Some components of the college application are visible to the student: the essay, the application form, the activity list. Some components, however, are “invisible”: the counselor recommendation, the teacher recommendation, and demographic information.

Naturally, students and parents put more weight on the visible parts of the application, as they know what those components look like. However, the “invisible” portions of students’ applications—especially the recommendations—carry an incredible amount of weight. Recommendations are generally written by teachers or counselors, whom admissions officers consider their peers, so they put a lot of stock into what teachers and counselors say. Also, recommendations are usually the only outside validation that admissions officers have of what students say about themselves in essays or on the activity list.

Signet’s CEO, Jay Bacrania, interviews Beth Onofry, one of our Admissions Consultants, a former admissions officer from Dartmouth, and a full-time college counselor in a non-profit organization. If there’s anyone that knows about recommendations, it’s Beth!


Can you talk a little about the recommendations required on the application (teacher, counselor, and outside) and the differences between them?

For the common application and similar formats, which most students will be using, you need a guidance counselor recommendation and two teacher recommendations from different subject areas.

The counselor recommendation is meant to be an overview of the student, and puts the student in the context of their school. It provides information about the student as a member of the community, the kind of activities they’re involved with, their character and integrity, and the overall picture of what the student has done with their high school experience.

Teacher recommendations are intended to be more academic. They give a sense of what the student is like in terms of personality, how they approach their work, and of course speak to their academic performance. A lot of standard advice encourages one teacher from English or history and one from math or science to show range. I don’t disagree with that strategy, but I do believe all recommendations are best done by teachers who know the student well.

Then there are additional recommendations, which some schools accept. These should only be provided if they offer additional perspective on a student—for example, if the writer worked with a student in a summer program, internship, or other activity. Occasionally it’s someone connected to the college itself who has context about how the student would fit into the community. Keep in mind that providing extra information means more work for admissions officers, so be judicious with these supplemental materials.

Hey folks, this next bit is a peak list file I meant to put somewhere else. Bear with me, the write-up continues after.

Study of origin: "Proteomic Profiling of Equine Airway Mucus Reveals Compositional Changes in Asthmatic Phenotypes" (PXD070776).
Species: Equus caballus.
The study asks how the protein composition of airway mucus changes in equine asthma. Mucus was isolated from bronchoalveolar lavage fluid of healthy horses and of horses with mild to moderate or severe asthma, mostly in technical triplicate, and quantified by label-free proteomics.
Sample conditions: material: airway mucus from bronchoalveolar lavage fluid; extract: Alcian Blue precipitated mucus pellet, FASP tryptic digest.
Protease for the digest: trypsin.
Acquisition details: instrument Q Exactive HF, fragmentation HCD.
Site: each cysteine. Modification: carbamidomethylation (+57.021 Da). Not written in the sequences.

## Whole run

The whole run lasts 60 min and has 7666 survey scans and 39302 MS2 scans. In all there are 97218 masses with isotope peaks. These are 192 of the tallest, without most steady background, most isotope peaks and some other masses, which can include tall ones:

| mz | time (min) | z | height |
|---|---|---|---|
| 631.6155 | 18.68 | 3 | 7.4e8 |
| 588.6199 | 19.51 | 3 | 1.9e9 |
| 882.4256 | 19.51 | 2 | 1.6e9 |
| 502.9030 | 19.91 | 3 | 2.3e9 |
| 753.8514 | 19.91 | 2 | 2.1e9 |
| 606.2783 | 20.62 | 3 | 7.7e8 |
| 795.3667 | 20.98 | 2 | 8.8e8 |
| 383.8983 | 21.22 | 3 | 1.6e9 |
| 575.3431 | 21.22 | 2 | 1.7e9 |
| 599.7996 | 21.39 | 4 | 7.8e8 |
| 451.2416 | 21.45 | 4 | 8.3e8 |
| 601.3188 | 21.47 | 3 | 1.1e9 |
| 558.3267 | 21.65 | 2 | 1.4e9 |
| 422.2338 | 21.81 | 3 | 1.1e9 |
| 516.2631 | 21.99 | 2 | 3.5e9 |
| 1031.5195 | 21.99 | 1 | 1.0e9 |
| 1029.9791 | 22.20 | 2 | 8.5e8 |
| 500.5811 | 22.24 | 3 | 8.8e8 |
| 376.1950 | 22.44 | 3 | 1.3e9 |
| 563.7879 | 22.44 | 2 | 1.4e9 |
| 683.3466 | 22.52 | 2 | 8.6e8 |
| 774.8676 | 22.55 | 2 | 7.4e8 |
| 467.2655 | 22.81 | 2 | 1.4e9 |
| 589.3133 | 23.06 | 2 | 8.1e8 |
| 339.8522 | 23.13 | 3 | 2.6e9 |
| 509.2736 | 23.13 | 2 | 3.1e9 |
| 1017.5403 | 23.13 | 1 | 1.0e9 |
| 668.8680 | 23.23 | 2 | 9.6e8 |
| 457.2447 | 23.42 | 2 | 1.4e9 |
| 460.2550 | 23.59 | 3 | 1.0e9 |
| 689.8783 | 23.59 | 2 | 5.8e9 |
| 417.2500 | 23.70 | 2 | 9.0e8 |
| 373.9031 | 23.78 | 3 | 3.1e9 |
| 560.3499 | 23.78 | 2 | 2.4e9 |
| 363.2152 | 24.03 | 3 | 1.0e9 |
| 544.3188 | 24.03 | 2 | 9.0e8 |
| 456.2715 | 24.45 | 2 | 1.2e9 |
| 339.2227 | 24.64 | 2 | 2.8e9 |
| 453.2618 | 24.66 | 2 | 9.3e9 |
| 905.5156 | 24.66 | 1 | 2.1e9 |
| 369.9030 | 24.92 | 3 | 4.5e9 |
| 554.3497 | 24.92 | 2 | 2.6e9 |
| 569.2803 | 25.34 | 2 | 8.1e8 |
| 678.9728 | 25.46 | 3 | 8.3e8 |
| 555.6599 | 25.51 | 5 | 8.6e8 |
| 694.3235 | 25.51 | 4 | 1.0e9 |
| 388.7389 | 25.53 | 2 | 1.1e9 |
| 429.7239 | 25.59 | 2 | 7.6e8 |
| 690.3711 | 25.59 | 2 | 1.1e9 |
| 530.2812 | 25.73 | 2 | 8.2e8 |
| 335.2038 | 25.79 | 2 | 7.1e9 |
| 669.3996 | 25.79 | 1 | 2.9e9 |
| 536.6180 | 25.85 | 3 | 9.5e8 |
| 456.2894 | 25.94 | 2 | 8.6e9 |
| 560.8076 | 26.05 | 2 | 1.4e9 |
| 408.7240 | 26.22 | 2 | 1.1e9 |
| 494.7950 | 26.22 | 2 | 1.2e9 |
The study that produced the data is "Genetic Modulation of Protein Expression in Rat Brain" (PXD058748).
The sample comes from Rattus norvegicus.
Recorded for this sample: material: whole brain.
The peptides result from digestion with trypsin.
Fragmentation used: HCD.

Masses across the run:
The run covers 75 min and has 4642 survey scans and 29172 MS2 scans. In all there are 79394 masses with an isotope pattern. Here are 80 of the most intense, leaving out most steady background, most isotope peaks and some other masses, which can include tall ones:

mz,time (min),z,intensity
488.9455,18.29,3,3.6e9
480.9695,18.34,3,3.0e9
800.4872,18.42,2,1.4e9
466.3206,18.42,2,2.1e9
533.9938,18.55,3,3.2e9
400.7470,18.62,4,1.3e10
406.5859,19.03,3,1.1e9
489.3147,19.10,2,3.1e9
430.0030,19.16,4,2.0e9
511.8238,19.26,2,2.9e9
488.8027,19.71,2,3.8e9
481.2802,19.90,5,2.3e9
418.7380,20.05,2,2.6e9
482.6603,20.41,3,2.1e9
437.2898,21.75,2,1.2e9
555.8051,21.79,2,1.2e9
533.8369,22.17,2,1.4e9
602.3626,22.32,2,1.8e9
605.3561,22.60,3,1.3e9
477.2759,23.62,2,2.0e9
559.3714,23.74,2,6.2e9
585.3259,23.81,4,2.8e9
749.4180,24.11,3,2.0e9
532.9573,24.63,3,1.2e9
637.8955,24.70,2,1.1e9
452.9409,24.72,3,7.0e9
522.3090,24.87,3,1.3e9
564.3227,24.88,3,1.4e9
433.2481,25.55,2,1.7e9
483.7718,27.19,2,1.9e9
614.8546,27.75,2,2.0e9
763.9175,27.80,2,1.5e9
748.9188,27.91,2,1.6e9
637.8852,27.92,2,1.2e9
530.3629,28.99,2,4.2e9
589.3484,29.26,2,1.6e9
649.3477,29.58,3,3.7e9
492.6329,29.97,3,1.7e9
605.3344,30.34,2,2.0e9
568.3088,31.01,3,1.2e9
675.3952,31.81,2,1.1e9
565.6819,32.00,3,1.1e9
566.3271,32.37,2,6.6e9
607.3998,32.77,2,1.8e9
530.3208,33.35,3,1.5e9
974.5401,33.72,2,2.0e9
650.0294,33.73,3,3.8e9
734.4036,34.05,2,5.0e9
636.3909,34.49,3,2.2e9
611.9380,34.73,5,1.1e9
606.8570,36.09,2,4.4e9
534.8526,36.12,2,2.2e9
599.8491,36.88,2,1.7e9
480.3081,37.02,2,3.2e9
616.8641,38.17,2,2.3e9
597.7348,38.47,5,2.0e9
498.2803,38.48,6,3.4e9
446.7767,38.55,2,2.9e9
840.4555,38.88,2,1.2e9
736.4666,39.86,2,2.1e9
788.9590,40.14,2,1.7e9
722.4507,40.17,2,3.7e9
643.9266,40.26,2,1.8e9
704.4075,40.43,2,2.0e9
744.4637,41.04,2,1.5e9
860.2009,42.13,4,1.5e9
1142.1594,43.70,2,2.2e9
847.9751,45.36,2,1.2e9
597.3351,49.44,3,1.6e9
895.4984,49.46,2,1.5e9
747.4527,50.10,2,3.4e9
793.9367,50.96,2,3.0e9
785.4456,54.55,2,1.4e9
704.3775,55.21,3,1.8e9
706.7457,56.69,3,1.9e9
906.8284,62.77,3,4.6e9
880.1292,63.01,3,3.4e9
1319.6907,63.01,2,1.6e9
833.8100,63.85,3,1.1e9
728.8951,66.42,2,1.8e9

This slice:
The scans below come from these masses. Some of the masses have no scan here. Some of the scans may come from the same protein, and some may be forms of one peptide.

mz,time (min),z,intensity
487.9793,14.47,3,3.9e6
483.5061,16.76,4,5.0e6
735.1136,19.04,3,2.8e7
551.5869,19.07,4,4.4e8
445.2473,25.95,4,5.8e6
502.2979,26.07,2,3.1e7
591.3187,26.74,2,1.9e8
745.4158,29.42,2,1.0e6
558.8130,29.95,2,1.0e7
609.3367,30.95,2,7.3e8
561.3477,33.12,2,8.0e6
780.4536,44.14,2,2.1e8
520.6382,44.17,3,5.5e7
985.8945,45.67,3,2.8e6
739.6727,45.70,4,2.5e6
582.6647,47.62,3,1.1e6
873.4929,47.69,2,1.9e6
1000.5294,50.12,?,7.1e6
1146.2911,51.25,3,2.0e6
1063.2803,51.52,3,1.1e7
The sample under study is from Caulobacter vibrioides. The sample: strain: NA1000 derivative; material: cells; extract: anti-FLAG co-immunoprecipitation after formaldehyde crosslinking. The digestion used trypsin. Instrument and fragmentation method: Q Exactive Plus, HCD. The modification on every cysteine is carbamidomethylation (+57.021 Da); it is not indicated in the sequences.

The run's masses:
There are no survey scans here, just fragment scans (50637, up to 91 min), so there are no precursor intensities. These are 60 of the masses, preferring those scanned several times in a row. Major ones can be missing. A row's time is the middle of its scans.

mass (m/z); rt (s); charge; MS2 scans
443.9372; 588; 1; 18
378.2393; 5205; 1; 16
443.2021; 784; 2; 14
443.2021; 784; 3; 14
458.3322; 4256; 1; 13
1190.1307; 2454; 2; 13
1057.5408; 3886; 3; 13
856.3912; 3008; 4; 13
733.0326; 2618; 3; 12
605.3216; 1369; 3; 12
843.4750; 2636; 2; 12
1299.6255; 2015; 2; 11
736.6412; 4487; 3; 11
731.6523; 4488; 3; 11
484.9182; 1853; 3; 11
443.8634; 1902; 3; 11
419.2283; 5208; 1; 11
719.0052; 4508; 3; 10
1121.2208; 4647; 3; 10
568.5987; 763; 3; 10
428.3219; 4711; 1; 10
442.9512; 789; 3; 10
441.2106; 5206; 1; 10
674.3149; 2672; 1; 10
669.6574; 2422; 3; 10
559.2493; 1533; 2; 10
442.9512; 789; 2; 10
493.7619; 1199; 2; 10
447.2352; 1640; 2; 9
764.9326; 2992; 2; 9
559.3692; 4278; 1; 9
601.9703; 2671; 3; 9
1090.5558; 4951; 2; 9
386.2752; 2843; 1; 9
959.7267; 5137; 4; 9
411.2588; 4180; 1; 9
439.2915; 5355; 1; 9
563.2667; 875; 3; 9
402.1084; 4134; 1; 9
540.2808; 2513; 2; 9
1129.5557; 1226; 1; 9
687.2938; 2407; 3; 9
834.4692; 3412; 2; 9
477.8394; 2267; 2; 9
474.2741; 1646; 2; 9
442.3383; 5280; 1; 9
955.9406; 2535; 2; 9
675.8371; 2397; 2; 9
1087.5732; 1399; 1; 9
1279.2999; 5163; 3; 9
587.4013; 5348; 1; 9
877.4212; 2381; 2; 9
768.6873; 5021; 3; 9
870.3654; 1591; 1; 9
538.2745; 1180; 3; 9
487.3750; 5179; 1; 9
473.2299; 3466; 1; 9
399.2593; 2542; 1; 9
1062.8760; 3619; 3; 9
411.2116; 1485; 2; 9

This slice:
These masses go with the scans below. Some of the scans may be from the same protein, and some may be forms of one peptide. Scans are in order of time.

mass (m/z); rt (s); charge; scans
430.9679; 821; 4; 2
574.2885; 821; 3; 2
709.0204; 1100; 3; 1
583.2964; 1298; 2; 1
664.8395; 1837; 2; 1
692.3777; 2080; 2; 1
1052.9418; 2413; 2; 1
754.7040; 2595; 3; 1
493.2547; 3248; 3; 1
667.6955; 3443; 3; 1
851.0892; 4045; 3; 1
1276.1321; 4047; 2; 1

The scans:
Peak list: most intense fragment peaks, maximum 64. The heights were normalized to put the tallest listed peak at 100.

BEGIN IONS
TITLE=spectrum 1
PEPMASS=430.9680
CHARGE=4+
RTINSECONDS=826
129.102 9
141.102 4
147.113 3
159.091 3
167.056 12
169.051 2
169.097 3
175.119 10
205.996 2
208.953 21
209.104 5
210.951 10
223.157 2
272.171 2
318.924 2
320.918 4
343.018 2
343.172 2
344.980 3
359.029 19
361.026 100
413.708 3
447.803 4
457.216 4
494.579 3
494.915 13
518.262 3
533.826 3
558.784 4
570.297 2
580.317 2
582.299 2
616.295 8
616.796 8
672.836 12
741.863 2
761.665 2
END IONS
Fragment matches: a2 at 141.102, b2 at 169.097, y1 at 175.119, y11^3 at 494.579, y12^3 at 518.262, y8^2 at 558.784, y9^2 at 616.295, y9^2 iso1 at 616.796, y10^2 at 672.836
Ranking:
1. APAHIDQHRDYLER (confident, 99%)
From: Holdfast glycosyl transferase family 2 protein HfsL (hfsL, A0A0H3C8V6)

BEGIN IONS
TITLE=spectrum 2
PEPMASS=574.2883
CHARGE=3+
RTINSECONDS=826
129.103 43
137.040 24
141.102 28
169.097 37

For students and parents, it probably feels like any extra information provides additional perspective on who the student really is. How do you guide them toward making those decisions judiciously?

Think about what purpose recommendations serve in the larger context of the application. The application includes both quantitative and qualitative information. Quantitative information is factual information: GPA, test scores, and classes taken. Qualitative information is more narrative and nuanced, focusing on a student’s personality and identity, and includes the essay(s), interview (at some schools), and recommendations.

Understanding the role of recommendations is important, but families also need to recognize that they don’t stand alone. Colleges usually look at the factual information and then some of the personal information (like the essay) first, and then add in external perspectives on the student (the recommendations). Recommendations can either highlight or reiterate information schools already have, or shed new light on who a student really is. A lot of times the personal essay is less academic and more about extracurricular experience, so recommendations can provide more context for a student’s academics.

With that in mind, how can students be strategic in considering how the components of their application tell a story about themselves?

For example, if a student writes an essay about being quarterback of the football team, it’s not necessarily helpful to then provide a recommendation from the coach, because that area has been covered. On the other hand, it could be important to have the coach’s perspective if the student has a unique mentoring relationship with him or her.

When choosing who to ask for recommendations, students should think about their relationships with their teachers, and what they have accomplished in specific classes. One option is to choose a class where the student is performing exceptionally well. Another is to choose a class where the student previously struggled, but overcame challenges to be successful. A teacher who knows your student and their work well is always a good choice. What your student wants to pursue in college may also impact who provides the recommendations.

Colleges want students to put their best foot forward, so apply that thinking to all pieces of the application. The best recommendations share specific information instead of generalities. Those details will stay with the reader.

When you ask someone to write a recommendation, you assume they’ll write something good about you. As an admissions officer, what is meaningful if all these letters are generally positive?

Students should know that they’re not penalized by factors out of their control: some teachers may be better writers than others. That said, the more specific the recommendation, the better. (If a recommendation won’t be positive, the teacher should decline to write it.)

Speaking to a student’s genuine interest and effort, the unique role they play in class (e.g. leads discussion, powerful writer, asks thoughtful questions), is helpful. Students may consider reminding teachers as to why they asked them to write the recommendation in a short conversation or letter, but they shouldn’t try to unduly influence what teachers write.